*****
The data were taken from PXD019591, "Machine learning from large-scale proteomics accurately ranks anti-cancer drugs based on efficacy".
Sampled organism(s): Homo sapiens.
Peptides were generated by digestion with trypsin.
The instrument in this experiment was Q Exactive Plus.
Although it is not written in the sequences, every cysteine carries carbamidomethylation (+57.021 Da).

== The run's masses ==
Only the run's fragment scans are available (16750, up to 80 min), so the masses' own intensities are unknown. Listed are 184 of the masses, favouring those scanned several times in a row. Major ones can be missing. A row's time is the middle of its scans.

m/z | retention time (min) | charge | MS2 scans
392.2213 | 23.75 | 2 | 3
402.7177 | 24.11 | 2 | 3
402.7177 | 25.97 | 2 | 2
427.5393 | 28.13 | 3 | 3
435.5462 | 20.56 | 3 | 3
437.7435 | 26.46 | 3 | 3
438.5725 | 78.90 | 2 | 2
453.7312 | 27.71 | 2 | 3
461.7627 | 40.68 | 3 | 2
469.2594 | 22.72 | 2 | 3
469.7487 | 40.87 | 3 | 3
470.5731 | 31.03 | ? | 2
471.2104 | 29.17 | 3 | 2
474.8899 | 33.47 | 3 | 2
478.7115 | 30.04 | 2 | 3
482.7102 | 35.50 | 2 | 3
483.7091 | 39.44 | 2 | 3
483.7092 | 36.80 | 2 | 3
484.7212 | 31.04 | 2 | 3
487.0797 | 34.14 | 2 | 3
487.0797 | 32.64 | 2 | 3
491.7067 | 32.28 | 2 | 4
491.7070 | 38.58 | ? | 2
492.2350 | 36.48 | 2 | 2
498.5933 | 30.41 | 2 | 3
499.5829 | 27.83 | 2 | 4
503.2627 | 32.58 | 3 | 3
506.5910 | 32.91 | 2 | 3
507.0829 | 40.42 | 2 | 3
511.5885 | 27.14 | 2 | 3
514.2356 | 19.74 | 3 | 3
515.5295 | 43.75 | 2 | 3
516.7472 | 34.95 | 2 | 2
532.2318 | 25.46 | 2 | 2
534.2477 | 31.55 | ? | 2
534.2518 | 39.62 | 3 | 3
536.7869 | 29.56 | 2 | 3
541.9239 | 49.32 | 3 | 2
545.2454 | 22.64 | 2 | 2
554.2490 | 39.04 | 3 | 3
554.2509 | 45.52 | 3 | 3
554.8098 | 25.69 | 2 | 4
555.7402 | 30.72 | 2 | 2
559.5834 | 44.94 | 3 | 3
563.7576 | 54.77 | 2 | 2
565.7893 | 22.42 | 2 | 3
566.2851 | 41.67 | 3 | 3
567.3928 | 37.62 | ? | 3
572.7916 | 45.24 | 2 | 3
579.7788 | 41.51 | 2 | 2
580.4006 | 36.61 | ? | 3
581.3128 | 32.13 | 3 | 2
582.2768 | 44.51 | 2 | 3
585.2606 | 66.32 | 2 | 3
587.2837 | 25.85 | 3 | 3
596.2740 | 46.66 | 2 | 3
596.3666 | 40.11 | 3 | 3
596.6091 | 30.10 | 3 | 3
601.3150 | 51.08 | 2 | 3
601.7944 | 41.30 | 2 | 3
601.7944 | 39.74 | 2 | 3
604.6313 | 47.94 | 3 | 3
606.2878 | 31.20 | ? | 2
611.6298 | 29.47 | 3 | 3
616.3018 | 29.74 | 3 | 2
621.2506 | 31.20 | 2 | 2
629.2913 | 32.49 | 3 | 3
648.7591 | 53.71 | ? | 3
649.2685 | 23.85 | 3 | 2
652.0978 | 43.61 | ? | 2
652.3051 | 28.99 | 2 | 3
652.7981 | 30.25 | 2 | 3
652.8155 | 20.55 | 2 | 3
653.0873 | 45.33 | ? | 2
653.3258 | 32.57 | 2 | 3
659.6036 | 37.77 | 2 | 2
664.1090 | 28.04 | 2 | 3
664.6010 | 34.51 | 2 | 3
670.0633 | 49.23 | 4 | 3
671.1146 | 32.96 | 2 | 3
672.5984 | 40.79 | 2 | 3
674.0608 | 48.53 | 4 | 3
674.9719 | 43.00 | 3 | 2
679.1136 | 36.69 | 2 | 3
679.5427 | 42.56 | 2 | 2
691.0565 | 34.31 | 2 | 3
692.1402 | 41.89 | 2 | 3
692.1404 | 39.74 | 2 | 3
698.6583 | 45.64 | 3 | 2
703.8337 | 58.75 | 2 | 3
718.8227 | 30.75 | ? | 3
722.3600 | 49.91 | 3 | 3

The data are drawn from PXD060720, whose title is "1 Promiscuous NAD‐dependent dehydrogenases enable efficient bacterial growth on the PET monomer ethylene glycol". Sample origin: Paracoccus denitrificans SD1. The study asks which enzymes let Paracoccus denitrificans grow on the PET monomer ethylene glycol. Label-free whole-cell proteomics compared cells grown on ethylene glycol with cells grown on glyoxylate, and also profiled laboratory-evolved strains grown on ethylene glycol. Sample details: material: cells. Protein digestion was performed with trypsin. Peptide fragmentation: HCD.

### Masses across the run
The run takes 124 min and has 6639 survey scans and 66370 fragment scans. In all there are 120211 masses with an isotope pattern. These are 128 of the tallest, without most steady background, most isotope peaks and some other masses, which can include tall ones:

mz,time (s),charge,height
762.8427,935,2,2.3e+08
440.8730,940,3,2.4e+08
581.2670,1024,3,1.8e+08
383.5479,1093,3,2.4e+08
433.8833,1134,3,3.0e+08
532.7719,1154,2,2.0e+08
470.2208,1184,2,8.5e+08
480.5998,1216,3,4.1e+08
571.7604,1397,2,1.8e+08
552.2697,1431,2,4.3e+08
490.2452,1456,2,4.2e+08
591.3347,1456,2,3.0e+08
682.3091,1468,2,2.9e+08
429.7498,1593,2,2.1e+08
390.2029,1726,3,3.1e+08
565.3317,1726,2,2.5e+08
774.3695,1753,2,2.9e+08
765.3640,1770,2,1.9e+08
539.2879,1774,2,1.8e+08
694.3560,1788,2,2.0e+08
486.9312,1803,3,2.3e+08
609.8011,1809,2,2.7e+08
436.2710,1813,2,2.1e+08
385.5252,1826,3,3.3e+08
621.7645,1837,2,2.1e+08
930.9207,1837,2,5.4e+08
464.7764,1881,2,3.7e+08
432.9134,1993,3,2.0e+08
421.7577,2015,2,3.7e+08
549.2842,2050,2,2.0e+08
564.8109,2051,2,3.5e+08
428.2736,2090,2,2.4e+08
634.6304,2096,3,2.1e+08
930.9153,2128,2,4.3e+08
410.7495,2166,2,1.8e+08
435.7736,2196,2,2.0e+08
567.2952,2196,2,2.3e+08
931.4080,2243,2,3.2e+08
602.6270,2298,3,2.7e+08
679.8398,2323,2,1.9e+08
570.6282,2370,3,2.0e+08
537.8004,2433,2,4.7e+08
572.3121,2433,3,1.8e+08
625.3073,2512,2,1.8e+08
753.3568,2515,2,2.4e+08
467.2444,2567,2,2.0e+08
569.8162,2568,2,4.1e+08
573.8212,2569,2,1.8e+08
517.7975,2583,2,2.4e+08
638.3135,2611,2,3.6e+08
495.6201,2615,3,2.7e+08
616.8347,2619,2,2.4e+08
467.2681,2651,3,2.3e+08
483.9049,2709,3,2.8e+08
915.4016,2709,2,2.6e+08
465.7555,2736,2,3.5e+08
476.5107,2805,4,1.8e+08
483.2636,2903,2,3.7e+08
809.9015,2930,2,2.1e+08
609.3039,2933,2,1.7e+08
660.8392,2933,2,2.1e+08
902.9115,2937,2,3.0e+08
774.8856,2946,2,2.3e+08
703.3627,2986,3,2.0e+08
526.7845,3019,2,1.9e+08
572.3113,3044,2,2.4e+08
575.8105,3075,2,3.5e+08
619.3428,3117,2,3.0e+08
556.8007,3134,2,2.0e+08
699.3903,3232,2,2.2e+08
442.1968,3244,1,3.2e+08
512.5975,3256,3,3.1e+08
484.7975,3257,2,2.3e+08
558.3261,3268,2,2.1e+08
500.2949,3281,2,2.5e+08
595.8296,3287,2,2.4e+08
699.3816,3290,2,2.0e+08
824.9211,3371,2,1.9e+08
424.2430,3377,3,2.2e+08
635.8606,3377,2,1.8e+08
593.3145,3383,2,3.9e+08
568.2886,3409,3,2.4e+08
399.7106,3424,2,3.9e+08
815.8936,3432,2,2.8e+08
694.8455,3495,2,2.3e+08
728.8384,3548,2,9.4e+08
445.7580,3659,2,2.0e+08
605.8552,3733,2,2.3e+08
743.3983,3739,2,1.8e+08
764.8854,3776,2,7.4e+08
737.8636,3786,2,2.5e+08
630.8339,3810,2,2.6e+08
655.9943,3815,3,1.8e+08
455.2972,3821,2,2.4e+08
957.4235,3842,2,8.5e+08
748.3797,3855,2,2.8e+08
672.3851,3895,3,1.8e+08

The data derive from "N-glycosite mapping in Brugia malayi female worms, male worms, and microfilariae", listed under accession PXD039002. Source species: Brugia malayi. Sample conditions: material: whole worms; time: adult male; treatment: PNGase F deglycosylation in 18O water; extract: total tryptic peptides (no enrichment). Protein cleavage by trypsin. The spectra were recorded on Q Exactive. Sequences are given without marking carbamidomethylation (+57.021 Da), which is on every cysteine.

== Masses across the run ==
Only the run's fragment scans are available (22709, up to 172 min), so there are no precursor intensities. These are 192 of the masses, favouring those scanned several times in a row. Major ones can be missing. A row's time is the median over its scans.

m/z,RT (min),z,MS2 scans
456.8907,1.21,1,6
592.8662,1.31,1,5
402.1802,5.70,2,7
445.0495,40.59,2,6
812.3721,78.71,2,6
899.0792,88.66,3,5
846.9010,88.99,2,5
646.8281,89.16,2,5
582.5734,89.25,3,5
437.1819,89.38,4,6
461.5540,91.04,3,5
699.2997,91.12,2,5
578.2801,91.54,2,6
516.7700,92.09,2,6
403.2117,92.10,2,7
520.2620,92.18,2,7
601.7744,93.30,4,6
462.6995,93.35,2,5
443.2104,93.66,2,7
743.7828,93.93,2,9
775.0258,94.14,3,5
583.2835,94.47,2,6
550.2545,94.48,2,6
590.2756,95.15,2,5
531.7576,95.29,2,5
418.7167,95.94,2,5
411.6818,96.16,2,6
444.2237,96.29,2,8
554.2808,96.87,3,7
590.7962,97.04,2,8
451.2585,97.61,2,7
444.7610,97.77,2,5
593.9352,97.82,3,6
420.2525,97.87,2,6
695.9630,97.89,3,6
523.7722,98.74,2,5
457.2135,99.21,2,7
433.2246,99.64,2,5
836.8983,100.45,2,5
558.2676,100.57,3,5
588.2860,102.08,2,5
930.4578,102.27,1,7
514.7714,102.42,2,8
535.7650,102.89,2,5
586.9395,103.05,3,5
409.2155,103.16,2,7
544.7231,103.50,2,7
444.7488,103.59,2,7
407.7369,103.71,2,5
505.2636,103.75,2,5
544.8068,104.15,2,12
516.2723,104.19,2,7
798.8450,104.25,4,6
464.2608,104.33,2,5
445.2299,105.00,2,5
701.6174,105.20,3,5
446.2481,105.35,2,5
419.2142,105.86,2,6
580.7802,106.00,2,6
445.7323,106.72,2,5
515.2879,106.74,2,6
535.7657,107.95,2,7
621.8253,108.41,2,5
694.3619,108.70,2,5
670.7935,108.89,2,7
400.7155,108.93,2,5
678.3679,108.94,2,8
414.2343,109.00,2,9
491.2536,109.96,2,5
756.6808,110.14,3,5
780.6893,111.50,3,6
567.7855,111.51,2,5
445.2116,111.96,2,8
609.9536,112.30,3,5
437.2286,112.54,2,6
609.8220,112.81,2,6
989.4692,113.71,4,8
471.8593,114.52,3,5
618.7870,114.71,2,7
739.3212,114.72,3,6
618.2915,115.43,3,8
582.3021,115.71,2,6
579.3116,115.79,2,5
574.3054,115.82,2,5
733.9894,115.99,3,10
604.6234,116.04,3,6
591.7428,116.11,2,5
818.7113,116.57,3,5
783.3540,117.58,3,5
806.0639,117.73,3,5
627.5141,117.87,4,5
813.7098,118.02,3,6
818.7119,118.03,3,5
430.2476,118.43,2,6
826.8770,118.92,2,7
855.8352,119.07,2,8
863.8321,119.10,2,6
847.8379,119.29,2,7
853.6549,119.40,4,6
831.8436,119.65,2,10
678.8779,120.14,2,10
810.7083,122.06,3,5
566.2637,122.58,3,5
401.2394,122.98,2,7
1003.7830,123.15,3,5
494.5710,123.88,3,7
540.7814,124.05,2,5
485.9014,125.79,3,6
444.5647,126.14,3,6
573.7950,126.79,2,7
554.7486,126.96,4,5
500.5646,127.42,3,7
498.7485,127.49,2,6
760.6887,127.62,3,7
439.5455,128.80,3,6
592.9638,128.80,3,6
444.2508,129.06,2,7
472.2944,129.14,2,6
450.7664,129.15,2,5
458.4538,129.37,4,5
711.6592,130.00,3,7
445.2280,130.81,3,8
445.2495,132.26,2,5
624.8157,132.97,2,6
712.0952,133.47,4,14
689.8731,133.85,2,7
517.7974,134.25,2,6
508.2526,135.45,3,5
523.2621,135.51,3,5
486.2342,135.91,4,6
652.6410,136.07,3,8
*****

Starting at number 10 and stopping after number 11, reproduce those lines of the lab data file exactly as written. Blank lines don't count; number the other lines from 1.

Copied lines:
402.7177 | 24.11 | 2 | 3
402.7177 | 25.97 | 2 | 2